Choosing a livery yard

  • You need to decide what sort of livery — full, part, DIY, competition, hunting, grass or working — suits you best and what your budget is. This will give you a good starting point because some yards specialise in specific types of livery.

    • Find out exactly what you get for your money. Will you be charged extra for turning out, grooming, schooling, mucking out and so on?
    • Will you be able to use any type of bedding you wish or must all the horses on the yard be kept on the same type? This is important, particularly if you have a horse with a dust allergy.
    • Are you allowed to buy in your own forage, bedding and feed, or do you have to buy from the yard or yard’s supplier? If you have to buy from the yard, check the quality on offer before you move your horse there.
    • Establish what sort of turnout time your horse will get, if your turnout is segregated by sex, how your horse will be introduced to others it is turned out with, what the grazing is like and what sort of parasite control regime is used.
    • Some yards try to synchronise visits from the farrier, dentist and vet (for vaccinations) so that all of the horses are seen at the same time. If this is the case, find out what the schedule is.
    • Ask about lessons from your own instructor. It is not unknown for yards to refuse to allow anyone but their “own” instructor to teach on site.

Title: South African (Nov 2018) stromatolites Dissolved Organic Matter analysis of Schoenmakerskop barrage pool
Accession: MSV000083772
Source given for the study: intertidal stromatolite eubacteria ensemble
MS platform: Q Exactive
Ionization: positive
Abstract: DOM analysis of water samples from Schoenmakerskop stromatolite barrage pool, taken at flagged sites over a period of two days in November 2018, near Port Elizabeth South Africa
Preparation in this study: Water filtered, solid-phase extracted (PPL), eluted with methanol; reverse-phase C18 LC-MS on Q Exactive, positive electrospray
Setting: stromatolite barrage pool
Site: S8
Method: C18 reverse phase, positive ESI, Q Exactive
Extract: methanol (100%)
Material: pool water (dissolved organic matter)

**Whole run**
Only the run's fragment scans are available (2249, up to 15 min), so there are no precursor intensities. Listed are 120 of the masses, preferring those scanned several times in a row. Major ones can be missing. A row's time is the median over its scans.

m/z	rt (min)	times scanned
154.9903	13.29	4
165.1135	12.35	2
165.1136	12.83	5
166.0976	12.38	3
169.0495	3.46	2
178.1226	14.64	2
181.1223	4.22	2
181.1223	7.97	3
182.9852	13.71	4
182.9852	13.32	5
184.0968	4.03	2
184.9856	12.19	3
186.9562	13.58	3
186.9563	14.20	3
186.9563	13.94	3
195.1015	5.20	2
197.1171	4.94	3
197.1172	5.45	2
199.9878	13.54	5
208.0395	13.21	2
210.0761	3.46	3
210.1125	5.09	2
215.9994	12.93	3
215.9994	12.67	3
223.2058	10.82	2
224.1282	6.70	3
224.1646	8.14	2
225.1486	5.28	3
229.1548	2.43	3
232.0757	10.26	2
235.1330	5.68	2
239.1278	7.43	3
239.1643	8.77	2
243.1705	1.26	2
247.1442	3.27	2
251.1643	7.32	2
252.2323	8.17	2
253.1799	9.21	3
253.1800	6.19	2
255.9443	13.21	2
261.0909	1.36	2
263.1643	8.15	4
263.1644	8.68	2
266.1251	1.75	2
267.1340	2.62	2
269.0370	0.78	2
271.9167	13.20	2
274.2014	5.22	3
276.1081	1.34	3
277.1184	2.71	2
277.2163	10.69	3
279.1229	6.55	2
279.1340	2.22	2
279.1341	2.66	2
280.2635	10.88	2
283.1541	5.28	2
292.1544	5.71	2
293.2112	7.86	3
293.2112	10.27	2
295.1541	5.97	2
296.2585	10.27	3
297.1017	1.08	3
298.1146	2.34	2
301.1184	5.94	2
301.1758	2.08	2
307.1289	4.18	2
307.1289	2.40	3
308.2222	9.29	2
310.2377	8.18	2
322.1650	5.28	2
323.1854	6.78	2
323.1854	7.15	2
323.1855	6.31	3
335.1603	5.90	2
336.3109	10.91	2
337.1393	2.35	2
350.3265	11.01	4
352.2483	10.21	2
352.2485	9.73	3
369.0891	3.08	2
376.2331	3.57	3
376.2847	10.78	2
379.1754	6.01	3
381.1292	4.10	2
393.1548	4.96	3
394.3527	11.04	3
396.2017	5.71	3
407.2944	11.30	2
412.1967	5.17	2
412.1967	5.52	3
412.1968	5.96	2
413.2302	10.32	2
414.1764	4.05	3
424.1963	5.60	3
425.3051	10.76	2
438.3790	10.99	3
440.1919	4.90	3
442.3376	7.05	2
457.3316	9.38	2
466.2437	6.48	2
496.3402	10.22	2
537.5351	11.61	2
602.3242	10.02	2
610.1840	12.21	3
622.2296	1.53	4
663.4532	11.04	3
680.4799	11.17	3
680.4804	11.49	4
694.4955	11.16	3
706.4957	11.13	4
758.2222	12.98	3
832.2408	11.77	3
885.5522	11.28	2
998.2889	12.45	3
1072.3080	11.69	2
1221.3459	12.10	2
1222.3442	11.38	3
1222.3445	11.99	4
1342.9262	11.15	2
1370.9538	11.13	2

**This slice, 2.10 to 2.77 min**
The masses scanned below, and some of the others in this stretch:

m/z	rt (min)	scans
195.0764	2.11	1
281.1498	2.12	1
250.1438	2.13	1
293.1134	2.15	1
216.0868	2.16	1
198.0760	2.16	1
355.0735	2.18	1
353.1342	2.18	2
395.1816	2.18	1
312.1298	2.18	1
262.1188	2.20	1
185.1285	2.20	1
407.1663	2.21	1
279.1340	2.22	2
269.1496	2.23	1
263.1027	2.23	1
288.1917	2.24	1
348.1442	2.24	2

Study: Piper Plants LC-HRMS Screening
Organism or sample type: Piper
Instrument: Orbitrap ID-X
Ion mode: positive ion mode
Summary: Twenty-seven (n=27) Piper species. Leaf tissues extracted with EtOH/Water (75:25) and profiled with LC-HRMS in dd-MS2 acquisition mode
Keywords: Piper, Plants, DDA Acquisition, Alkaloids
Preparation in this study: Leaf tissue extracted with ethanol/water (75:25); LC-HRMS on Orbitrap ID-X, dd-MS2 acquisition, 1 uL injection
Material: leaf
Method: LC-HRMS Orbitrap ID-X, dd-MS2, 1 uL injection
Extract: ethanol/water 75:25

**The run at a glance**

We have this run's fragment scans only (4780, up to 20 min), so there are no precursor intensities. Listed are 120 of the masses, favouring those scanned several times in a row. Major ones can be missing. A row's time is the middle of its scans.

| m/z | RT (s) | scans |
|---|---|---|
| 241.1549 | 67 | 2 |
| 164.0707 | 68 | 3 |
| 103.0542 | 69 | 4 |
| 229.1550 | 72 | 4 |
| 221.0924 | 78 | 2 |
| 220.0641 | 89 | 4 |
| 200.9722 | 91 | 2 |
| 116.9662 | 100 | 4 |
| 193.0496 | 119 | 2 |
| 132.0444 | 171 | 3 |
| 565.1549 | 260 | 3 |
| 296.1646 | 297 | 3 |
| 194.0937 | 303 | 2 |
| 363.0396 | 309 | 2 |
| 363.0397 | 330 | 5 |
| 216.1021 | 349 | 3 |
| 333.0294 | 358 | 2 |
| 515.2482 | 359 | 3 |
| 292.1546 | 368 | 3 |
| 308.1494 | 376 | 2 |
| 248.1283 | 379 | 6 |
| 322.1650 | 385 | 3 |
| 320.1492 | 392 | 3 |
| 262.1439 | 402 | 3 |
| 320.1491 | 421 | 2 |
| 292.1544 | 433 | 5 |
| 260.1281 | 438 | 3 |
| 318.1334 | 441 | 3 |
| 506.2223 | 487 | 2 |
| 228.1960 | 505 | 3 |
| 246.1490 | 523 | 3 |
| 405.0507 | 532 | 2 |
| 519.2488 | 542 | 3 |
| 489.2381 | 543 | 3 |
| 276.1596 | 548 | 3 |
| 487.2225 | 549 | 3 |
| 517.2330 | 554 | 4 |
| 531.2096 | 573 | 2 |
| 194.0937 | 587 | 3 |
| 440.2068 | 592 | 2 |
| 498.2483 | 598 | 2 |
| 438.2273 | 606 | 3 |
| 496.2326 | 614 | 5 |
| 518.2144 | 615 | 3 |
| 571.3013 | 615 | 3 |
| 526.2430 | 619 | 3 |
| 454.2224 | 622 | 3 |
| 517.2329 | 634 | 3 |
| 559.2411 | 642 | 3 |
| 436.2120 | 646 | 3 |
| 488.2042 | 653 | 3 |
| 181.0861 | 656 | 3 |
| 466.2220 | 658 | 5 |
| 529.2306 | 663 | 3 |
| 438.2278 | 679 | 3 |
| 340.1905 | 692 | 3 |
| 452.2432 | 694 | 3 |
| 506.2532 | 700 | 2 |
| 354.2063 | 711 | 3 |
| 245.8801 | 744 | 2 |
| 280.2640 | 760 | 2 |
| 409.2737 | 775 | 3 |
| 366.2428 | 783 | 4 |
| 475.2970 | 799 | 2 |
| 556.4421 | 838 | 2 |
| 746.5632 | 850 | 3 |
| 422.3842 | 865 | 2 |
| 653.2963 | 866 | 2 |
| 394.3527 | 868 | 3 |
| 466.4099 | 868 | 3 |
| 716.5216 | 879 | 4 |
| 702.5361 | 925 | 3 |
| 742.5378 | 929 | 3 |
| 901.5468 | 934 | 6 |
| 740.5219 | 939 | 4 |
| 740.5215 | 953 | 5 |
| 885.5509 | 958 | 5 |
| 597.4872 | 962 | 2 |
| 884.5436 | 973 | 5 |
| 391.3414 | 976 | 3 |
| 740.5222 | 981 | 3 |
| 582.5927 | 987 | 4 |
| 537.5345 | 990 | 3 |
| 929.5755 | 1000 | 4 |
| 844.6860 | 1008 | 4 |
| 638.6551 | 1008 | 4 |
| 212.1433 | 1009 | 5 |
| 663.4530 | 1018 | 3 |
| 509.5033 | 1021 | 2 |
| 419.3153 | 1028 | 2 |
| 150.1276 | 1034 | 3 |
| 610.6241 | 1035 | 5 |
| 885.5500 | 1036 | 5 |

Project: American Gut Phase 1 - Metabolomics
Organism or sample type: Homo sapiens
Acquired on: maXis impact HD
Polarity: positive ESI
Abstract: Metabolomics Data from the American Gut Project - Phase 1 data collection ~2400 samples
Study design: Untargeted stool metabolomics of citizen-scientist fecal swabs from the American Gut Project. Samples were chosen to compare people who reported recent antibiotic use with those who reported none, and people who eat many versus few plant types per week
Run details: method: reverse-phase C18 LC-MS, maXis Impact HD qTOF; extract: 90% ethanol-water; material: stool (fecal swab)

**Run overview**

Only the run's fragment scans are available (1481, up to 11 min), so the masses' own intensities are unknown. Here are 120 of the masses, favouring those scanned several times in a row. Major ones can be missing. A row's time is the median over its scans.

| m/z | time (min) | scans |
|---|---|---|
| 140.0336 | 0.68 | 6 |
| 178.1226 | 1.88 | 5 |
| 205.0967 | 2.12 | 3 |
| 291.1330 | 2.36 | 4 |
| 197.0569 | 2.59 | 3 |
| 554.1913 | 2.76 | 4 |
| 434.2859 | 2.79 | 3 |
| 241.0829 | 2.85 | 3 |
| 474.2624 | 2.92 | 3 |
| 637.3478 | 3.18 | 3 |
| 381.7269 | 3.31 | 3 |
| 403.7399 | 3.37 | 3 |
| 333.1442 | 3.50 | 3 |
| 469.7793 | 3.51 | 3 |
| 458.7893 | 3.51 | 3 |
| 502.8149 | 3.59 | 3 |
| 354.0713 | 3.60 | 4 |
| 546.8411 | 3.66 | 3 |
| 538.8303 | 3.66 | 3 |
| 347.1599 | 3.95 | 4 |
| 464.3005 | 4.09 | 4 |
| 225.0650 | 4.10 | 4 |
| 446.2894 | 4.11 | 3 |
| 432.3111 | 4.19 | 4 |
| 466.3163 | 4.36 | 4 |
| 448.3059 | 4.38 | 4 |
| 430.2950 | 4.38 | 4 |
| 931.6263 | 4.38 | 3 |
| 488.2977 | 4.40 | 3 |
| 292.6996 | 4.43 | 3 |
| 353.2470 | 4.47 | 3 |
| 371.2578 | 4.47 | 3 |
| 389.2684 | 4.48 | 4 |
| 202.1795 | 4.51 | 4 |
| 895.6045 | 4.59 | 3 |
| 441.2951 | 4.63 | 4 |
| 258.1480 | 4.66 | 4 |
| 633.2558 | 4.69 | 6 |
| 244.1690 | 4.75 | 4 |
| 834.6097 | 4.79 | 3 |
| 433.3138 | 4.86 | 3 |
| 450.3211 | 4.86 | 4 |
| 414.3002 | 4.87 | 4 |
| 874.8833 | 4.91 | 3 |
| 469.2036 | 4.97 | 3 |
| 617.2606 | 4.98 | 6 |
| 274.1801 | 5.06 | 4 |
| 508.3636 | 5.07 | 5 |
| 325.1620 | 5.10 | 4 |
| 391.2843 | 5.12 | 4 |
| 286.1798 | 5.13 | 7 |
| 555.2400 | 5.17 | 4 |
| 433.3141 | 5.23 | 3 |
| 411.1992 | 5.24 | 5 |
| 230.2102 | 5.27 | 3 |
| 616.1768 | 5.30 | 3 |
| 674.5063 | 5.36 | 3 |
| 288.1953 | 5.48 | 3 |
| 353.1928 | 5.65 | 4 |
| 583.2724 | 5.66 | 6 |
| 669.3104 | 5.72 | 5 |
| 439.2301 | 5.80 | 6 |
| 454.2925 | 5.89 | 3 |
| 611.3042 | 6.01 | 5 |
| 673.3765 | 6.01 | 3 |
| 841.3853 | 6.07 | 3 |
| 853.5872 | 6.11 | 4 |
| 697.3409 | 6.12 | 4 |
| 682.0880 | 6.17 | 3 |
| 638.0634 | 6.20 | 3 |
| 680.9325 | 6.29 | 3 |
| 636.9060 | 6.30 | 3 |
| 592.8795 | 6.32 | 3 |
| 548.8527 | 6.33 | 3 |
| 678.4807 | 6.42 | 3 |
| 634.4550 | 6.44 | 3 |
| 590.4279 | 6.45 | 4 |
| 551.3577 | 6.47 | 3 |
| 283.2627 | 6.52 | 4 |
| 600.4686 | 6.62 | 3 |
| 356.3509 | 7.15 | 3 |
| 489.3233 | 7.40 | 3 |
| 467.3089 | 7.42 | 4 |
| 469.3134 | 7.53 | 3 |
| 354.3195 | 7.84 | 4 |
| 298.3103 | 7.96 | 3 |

• If the yard has a manège or indoor school, find out what access you will have. Is it a free-for-all or is there a booking system, and do you have to pay extra to use it?
    • Get an Ordnance Survey map and find out which bridleways are near the yard. Ask the yard manager, owner or liveries if all the marked bridleways are open and safe to use.
    • Find out what the yard’s fire and first aid procedures are. Be wary of anyone who says that they do not have a procedure or leave it up to the liveries.
    • Have a good look round the yard. Talk to current liveries, spot any potential dangers to your horse and see how other horses are treated. Don’t be afraid to ask questions.
    • A livery contract is generally a good thing for both the livery and the yard owner because it safeguards against disputes. Make sure you read the contract before signing and, if you can, get a solicitor to look over it for you.
    • The British Horse Society runs a livery yard approval scheme. To view a list of BHS approved yards visit: www.bhs.org.uk/livery/livery_index.htm

  • This top tips feature was first published in Horse & Hound (16 December, ’04)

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